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A Polyglot World

30 Days of Japanese Immersion: What I learned and How I Stayed Sane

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Kevin lives in the UK and couldn’t speak a lick of any other language but English for 30+ years.

He then fell in love with and was completely fascinated by Japan after visiting the country.

So he attempted to learn Japanese on his own, on and off for a few years.

Like many frustrated first time language learners, he got no where and was about to give up on learning Japanese and the dream of living in Japan.

This was when the Add1Challenge came along and changed everything.

After completing the Add1Challenge #1 & #2, he now can’t stop speaking Japanese (he even spoke Japanese with his mother who can’t speak any Japanese and pissed her off lol true story) and he is now searching for English teaching opportunities in Japan so he could fulfill his dream of living in Japan. (Go Kevin!)

During Add1Challenge #2, he did an immersion experiment of only speaking Japanese for 30 days while living in the UK.

I wonder what he learned so I asked him a few questions.

Enter Kevin.

Before Immersion

Brian: How did the idea of immersion come about?

Kevin:  Last year, Benny Lewis inspired me to start speaking 100% Japanese on Skype.  More recently, listening to Olly Richard’s  top tip for speaking Japanese planted an idea in my mind which would become a month long immersion experiment.

As a skydiver, I know the value of spending time in the air.  All of the best body pilots clock up loads of “air time”.  Sitting on the ground reading books about aerodynamics doesn’t work.  If you want to fly; then you really need to be throwing yourself around in the air. Skype provides language learners the opportunity to rapidly clock up hours of language “air time”.

However, getting immersed is one thing, but staying immersed is quite another.  Khatzumoto (AJATT) says that, “Babies aren’t better language learners than you; they just have no escape routes.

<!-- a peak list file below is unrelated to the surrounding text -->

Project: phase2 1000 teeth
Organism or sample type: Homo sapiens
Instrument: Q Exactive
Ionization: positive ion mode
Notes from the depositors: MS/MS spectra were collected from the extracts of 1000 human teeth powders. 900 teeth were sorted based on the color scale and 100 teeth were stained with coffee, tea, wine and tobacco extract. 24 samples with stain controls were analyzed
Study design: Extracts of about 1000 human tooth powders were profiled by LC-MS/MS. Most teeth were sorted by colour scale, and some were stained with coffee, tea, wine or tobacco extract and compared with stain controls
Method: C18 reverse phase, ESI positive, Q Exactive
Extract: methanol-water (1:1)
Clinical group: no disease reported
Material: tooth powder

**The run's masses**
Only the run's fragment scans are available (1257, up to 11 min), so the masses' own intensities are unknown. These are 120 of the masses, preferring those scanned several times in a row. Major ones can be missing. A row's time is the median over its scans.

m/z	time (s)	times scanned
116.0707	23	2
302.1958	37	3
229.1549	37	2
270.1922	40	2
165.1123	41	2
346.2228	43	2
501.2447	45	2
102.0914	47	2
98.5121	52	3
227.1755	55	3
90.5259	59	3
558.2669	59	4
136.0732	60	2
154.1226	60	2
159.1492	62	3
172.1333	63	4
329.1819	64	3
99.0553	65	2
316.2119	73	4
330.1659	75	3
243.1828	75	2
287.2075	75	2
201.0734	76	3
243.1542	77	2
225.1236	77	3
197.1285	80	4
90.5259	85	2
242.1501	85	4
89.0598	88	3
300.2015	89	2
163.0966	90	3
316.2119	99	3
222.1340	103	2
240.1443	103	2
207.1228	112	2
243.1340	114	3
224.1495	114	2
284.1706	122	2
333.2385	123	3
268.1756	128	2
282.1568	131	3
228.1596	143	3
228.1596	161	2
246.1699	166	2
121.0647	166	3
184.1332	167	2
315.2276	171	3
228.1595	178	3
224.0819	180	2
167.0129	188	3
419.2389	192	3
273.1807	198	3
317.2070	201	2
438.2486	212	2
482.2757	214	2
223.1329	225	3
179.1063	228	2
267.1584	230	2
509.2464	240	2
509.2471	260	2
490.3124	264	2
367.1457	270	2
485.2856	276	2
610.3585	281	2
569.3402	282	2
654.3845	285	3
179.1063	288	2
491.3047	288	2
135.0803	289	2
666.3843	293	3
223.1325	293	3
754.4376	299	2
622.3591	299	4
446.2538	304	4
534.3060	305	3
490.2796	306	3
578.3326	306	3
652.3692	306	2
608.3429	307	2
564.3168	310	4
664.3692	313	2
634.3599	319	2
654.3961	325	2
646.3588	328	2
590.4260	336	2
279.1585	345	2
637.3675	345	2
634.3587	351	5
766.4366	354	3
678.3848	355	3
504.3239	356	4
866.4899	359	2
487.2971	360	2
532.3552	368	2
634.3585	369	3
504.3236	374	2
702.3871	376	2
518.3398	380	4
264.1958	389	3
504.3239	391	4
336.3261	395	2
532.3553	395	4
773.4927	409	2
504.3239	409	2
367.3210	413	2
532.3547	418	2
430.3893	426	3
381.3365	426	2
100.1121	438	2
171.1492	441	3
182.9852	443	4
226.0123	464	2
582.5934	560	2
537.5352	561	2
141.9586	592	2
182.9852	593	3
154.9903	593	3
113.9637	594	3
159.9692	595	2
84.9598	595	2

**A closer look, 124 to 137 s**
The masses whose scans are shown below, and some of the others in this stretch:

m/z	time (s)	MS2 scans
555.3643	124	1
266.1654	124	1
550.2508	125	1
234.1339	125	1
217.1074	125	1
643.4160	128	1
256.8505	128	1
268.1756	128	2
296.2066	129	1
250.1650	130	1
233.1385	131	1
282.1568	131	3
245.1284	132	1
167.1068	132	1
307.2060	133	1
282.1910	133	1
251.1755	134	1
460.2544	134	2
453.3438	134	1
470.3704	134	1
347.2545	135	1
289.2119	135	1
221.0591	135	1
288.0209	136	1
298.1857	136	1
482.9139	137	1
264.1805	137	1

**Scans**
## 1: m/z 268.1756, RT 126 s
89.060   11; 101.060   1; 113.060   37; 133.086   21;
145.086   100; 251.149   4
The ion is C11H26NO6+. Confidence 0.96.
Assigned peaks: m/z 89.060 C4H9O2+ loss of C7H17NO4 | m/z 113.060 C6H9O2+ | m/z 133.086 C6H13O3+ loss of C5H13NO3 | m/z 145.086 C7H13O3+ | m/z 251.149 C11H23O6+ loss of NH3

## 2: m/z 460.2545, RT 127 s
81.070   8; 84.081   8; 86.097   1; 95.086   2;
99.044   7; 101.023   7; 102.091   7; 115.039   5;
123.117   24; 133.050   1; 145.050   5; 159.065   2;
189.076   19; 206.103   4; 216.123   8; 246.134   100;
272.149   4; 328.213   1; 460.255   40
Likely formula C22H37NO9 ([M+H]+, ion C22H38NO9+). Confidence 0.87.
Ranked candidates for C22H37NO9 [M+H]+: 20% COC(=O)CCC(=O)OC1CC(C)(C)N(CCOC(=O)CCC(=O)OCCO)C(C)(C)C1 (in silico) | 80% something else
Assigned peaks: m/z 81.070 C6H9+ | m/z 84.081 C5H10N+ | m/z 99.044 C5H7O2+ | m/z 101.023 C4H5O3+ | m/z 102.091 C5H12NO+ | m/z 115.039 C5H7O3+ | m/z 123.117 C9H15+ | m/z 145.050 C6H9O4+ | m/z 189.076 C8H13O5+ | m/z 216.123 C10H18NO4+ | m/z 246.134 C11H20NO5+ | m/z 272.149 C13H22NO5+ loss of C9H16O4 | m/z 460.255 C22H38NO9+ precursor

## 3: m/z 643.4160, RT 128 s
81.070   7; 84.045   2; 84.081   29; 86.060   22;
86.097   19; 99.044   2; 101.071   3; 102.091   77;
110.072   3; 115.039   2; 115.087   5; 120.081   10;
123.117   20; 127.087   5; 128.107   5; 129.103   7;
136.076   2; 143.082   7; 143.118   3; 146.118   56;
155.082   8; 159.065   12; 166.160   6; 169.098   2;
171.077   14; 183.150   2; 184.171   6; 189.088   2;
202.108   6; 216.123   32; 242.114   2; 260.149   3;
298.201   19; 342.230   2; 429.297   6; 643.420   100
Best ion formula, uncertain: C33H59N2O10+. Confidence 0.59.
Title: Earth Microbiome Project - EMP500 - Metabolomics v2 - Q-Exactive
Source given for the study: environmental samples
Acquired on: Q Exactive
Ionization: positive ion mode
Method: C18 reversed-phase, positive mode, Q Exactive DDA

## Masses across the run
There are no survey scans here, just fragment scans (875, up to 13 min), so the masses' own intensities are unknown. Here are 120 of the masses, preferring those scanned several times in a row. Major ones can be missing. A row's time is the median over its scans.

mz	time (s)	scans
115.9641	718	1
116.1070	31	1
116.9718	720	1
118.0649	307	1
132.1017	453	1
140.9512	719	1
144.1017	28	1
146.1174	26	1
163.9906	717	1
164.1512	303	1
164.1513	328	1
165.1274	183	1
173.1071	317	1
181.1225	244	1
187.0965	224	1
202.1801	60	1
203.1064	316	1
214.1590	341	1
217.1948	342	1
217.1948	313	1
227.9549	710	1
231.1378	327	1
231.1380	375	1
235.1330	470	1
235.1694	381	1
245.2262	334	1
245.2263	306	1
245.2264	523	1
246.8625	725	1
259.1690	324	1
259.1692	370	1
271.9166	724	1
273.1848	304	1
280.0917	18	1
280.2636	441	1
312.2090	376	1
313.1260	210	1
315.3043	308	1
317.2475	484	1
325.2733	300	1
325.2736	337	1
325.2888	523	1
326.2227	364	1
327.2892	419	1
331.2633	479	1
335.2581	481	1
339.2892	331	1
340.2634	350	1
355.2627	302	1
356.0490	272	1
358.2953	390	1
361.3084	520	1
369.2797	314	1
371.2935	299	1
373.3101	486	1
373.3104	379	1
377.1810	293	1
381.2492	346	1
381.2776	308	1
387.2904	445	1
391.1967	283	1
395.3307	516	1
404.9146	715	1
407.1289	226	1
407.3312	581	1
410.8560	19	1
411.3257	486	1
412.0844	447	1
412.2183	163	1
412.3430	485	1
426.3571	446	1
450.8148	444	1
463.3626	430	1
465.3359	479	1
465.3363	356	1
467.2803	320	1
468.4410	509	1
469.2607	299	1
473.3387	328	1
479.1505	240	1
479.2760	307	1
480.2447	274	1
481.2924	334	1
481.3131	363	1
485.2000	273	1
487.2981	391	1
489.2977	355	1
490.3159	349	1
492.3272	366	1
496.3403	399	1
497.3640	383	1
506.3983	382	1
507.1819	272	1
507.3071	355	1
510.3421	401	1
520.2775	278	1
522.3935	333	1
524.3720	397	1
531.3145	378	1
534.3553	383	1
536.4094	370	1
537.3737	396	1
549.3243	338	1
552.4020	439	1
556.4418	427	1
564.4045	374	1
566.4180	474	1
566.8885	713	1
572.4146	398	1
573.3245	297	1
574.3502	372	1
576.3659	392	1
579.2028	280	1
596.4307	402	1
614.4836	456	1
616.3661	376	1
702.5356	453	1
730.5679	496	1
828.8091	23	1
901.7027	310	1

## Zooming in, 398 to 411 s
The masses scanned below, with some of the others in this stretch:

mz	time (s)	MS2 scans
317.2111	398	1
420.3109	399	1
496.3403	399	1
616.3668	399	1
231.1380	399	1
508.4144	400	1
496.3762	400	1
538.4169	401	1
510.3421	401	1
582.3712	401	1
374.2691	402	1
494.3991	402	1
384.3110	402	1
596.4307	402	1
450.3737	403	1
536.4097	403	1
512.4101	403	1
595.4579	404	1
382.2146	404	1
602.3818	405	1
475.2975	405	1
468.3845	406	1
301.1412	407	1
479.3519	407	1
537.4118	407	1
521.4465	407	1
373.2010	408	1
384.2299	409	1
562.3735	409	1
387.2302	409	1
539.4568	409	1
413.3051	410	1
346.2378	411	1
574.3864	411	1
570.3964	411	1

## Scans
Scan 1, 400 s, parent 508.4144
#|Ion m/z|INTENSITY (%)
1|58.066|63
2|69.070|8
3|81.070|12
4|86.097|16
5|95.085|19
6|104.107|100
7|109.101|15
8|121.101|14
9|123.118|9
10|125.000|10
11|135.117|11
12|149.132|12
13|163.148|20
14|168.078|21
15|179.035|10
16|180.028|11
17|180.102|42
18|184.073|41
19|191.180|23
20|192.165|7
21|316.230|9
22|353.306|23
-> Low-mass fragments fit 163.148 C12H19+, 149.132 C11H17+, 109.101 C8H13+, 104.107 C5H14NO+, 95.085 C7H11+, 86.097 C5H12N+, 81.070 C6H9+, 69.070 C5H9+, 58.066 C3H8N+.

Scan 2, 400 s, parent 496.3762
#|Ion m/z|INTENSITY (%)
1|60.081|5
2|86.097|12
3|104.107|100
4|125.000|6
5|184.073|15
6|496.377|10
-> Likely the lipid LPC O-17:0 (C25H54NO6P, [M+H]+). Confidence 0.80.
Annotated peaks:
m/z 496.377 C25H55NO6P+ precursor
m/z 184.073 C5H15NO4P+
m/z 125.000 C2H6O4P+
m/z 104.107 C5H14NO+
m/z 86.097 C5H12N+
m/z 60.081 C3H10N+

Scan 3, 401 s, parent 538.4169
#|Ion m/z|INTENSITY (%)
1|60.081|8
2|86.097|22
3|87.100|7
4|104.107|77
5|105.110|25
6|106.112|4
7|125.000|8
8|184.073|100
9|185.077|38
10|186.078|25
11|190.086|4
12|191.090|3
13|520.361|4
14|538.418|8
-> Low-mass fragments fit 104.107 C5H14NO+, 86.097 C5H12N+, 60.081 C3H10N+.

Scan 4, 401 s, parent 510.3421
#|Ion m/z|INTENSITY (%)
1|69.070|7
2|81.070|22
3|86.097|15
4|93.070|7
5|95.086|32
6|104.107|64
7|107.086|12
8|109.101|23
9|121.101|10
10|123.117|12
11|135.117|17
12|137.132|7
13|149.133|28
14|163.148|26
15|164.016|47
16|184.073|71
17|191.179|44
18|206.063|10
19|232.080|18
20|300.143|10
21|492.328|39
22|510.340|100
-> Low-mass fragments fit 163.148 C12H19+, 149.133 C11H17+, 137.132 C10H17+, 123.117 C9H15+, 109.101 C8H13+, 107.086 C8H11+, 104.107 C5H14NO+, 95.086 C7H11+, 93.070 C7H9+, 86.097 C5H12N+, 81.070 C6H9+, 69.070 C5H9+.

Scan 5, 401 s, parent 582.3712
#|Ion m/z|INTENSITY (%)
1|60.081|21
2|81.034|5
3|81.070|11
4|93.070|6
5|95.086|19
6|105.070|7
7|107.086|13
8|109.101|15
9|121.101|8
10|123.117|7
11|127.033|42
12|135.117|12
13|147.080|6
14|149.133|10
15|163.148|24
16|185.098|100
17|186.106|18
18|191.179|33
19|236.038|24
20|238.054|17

I on the other hand, am a language learning escape artist!

In fact, I’m so good at escaping from things, that in the first month of the Add1Challenge, I managed to break free from the shackles of employment!  Redundancy represented an ideal opportunity to devote myself to language learning.  The reality turned out to be somewhat different.  After two weeks of unemployment, the sum total of my achievements was watching the entire five seasons of Breaking Bad!

The lesson here was very simple, “You can have all the time in the world AND still not manage to learn a language!

The solution I arrived at was to seal myself inside the Japanese language for a month.

During Immersion

Brian: What did you do?

Kevin:  I followed advice from the AJATT website  to setup my immersion environment. You have to hide your native language away from yourself.  I went round my home bagging up any English reading material and I changed the language settings on all electronic devices to Japanese.  Then it’s just a small matter of waking up each day and remembering you’re immersed!

Brian: What new things did you come up with?

ウィルソンKevin:  On the first day, I got lonely and wished I had a companion to share my adventures with.  I was really lucky because just after I made that wish, Wilson from the film Castaway turned up!